Carprofen Is an Anti-Inflammatory Drug for Dogs

Veterinarians may prescribe this drug for dogs with chronic osteoarthritis pain and other inflammatory problems.


Carprofen for dogs is a prescription non-steroidal anti-inflammatory (NSAID) veterinarians prescribe to treat joint pain and inflammation from injuries and arthritis, as well as post-operative pain. It was originally sold as Rimadyl, but now many generic brands exist. As with any NSAID, chronic usage. such as in treating arthritis, can lead to ulcers in the gastrointestinal (GI) tract.

The incidence of GI side effects is low but can include:

  • Vomiting
  • Diarrhea
  • Constipation
  • Lack of appetite

Additional Side Effects

Although rare, carprofen can cause liver failure, which is why liver enzyme values should be monitored when a dog is on the medication for a long time. The reported rate of this adverse effect is low, about 0.05%. Carprofen also may make some dogs sleepy.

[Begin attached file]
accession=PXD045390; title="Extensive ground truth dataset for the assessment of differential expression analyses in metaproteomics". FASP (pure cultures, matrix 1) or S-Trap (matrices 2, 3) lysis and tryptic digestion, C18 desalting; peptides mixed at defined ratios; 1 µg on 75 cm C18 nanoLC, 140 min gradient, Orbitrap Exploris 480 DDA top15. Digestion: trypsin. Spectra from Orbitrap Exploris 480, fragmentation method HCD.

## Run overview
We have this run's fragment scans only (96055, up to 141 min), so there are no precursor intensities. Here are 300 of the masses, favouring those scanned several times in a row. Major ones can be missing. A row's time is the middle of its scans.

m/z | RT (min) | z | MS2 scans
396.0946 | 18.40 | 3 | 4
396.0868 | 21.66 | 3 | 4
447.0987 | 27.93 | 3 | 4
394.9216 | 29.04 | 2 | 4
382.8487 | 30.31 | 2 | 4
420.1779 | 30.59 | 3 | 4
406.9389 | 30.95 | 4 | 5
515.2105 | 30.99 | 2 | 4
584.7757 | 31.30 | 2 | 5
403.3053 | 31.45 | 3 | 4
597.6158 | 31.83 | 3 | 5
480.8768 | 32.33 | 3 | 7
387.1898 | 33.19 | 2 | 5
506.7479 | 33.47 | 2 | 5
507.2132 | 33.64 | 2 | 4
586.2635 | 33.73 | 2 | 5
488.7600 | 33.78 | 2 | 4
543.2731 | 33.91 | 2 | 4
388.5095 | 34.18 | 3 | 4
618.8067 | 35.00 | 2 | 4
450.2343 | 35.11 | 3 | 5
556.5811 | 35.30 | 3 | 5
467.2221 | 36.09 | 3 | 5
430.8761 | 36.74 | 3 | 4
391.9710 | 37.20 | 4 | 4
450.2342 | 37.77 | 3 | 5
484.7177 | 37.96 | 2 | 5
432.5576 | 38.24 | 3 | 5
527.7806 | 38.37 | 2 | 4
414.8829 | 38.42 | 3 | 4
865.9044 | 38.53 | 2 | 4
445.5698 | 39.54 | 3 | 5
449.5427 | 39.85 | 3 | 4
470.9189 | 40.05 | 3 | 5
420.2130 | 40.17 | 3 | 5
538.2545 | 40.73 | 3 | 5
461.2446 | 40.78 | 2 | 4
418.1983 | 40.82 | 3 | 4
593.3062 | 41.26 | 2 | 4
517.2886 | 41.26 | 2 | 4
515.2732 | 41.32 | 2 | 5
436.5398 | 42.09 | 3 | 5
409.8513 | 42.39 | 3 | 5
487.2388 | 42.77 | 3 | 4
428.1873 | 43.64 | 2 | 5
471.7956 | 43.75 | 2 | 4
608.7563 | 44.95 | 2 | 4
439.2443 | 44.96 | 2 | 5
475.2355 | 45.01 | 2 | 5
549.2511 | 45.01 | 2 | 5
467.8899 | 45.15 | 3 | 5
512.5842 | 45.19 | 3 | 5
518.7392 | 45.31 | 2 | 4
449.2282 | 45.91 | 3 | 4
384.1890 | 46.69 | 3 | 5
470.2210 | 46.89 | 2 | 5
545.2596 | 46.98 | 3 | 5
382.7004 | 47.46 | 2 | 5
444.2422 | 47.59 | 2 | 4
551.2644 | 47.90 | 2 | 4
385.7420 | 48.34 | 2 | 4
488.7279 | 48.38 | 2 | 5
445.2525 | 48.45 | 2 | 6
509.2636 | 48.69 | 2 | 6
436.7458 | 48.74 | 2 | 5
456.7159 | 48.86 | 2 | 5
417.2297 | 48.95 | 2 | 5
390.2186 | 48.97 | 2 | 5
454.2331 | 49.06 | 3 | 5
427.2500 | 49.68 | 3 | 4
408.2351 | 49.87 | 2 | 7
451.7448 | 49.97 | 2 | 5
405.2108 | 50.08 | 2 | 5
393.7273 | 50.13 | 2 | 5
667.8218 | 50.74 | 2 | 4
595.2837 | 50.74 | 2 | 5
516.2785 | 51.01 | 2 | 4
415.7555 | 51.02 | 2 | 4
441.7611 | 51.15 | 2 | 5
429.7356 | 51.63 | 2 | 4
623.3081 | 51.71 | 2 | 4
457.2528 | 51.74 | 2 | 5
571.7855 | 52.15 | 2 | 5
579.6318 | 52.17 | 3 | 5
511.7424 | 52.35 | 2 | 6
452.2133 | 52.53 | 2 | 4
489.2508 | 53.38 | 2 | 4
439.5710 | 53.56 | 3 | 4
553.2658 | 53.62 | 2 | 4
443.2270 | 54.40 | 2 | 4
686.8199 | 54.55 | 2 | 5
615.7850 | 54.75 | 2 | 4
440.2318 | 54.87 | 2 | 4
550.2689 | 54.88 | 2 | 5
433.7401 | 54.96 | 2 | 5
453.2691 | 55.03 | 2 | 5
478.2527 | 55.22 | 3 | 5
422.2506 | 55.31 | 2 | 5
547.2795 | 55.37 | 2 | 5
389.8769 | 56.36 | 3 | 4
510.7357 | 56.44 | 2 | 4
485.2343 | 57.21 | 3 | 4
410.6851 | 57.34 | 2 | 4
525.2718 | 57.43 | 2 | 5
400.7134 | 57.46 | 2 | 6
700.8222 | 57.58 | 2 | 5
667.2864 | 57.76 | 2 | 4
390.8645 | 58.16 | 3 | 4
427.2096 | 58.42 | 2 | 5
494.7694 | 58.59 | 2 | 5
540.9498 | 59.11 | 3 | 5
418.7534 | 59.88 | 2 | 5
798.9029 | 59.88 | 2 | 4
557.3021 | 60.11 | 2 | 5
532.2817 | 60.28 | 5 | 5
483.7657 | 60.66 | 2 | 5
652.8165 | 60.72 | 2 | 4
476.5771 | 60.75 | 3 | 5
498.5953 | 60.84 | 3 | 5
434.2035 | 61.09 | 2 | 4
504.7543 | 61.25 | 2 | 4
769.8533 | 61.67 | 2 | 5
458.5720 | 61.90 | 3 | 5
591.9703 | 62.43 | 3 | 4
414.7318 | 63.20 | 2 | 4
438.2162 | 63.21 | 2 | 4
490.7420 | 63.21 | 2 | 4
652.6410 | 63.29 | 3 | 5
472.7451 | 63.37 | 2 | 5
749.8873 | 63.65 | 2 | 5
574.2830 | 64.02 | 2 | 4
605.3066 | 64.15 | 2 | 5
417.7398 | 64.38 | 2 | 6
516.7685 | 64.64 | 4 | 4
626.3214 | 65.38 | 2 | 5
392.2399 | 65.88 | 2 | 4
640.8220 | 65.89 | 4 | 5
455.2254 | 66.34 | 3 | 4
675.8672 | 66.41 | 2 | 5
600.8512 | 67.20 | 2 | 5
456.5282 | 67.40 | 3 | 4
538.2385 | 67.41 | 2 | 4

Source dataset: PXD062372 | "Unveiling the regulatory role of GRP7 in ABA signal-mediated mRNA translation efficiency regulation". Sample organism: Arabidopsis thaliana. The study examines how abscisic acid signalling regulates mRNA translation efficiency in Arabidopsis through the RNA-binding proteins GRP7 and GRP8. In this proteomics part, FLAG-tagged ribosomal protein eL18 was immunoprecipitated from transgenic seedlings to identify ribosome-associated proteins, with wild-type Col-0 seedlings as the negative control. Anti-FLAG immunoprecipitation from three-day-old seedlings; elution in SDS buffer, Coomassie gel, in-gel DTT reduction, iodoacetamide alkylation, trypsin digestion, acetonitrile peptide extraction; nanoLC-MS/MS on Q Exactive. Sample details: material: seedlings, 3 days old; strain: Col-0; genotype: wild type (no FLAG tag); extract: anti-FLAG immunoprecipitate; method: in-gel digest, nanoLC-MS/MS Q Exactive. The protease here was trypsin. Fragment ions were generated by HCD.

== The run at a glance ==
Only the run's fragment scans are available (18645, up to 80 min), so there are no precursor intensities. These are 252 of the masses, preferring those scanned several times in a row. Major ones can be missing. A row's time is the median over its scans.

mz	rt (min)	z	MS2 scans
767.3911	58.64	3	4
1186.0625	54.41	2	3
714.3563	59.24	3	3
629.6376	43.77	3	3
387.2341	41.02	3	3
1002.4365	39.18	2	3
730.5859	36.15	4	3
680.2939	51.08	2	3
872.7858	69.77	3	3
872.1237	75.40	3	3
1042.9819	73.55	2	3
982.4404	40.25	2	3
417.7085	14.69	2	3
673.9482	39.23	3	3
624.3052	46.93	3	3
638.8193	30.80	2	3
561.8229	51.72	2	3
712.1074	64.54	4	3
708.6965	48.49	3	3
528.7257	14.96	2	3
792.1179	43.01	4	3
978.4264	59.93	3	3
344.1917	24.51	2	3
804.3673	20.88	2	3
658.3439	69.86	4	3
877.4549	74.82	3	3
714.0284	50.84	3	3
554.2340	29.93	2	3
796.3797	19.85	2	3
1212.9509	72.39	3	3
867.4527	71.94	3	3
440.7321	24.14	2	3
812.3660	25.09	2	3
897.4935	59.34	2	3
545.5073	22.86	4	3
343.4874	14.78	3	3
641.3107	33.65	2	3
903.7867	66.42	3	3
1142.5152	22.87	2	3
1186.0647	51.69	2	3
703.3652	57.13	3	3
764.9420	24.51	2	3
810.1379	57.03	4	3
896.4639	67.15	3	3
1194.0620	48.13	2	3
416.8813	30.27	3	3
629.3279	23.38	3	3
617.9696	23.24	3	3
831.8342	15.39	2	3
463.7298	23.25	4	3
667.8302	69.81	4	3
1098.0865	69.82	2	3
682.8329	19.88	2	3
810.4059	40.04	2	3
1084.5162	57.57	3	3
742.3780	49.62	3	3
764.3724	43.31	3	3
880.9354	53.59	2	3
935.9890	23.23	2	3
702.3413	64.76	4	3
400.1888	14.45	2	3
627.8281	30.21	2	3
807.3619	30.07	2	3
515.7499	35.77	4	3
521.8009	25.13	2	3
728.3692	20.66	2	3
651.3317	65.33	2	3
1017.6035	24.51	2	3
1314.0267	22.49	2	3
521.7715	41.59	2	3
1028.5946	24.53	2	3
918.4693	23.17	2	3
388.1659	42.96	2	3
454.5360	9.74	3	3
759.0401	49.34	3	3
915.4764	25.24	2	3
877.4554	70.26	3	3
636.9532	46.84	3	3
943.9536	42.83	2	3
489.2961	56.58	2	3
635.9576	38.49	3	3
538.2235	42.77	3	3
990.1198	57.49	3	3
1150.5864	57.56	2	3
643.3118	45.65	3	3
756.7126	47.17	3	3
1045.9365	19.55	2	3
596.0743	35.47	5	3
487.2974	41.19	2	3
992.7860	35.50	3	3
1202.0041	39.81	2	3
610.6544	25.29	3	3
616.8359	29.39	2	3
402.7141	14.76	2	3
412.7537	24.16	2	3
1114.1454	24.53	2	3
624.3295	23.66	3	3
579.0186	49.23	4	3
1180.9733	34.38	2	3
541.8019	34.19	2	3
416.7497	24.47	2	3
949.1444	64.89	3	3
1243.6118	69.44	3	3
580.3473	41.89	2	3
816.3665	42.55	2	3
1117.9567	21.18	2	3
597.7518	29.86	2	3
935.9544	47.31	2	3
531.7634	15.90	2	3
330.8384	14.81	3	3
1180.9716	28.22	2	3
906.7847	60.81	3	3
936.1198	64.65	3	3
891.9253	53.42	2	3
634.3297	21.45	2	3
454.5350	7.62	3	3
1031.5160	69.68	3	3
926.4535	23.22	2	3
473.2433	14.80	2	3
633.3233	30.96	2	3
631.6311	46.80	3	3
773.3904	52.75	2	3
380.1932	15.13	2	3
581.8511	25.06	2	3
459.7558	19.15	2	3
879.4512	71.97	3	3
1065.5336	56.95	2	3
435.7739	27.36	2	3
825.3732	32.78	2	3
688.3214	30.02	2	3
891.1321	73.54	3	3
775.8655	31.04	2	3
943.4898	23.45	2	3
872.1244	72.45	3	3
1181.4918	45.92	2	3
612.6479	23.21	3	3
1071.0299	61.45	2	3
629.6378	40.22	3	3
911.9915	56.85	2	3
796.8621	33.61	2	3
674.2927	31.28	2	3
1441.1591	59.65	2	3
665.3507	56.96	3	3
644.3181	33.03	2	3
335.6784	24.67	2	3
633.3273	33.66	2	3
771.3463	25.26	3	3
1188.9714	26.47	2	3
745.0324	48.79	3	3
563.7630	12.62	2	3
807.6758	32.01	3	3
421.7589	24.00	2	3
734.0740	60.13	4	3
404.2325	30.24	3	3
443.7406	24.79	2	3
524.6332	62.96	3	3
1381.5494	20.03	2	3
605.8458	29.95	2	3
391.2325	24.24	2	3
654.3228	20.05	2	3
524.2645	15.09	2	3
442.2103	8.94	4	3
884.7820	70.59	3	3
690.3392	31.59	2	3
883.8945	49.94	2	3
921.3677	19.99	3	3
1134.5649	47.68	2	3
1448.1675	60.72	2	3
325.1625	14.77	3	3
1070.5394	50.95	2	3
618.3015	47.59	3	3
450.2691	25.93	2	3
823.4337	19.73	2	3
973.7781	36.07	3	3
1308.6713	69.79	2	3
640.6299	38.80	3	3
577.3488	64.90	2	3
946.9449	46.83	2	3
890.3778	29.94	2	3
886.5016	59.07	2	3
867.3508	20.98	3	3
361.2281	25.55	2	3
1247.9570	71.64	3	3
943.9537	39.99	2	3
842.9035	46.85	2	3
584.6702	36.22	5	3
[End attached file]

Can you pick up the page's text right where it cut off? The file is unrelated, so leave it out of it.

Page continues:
Cautions with Carprofen

Carprofen can be given to dogs as young as 6 weeks old but should not be used in dogs who have a bleeding disorder or a known intolerance to other NSAIDs. Carprofen should be used with caution in dogs with gastrointestinal disease, liver disease, and kidney disease. It should not be used in conjunction with any steroid.

Overdosage of carprofen can cause gastrointestinal effects (vomiting, diarrhea, ulceration) and liver and kidney damage. An overdose requires immediate consultation with a veterinary poison control hotline and a trip to the nearest veterinary emergency clinic. At the clinic, treatments could include induction of vomiting, administration of activated charcoal, and intravenous fluid therapy.

Carprofen is useful for dogs in pain, and it is a good economic option for dog owners because of the availability of generic forms. Carprofen is available for oral dosing and for injection.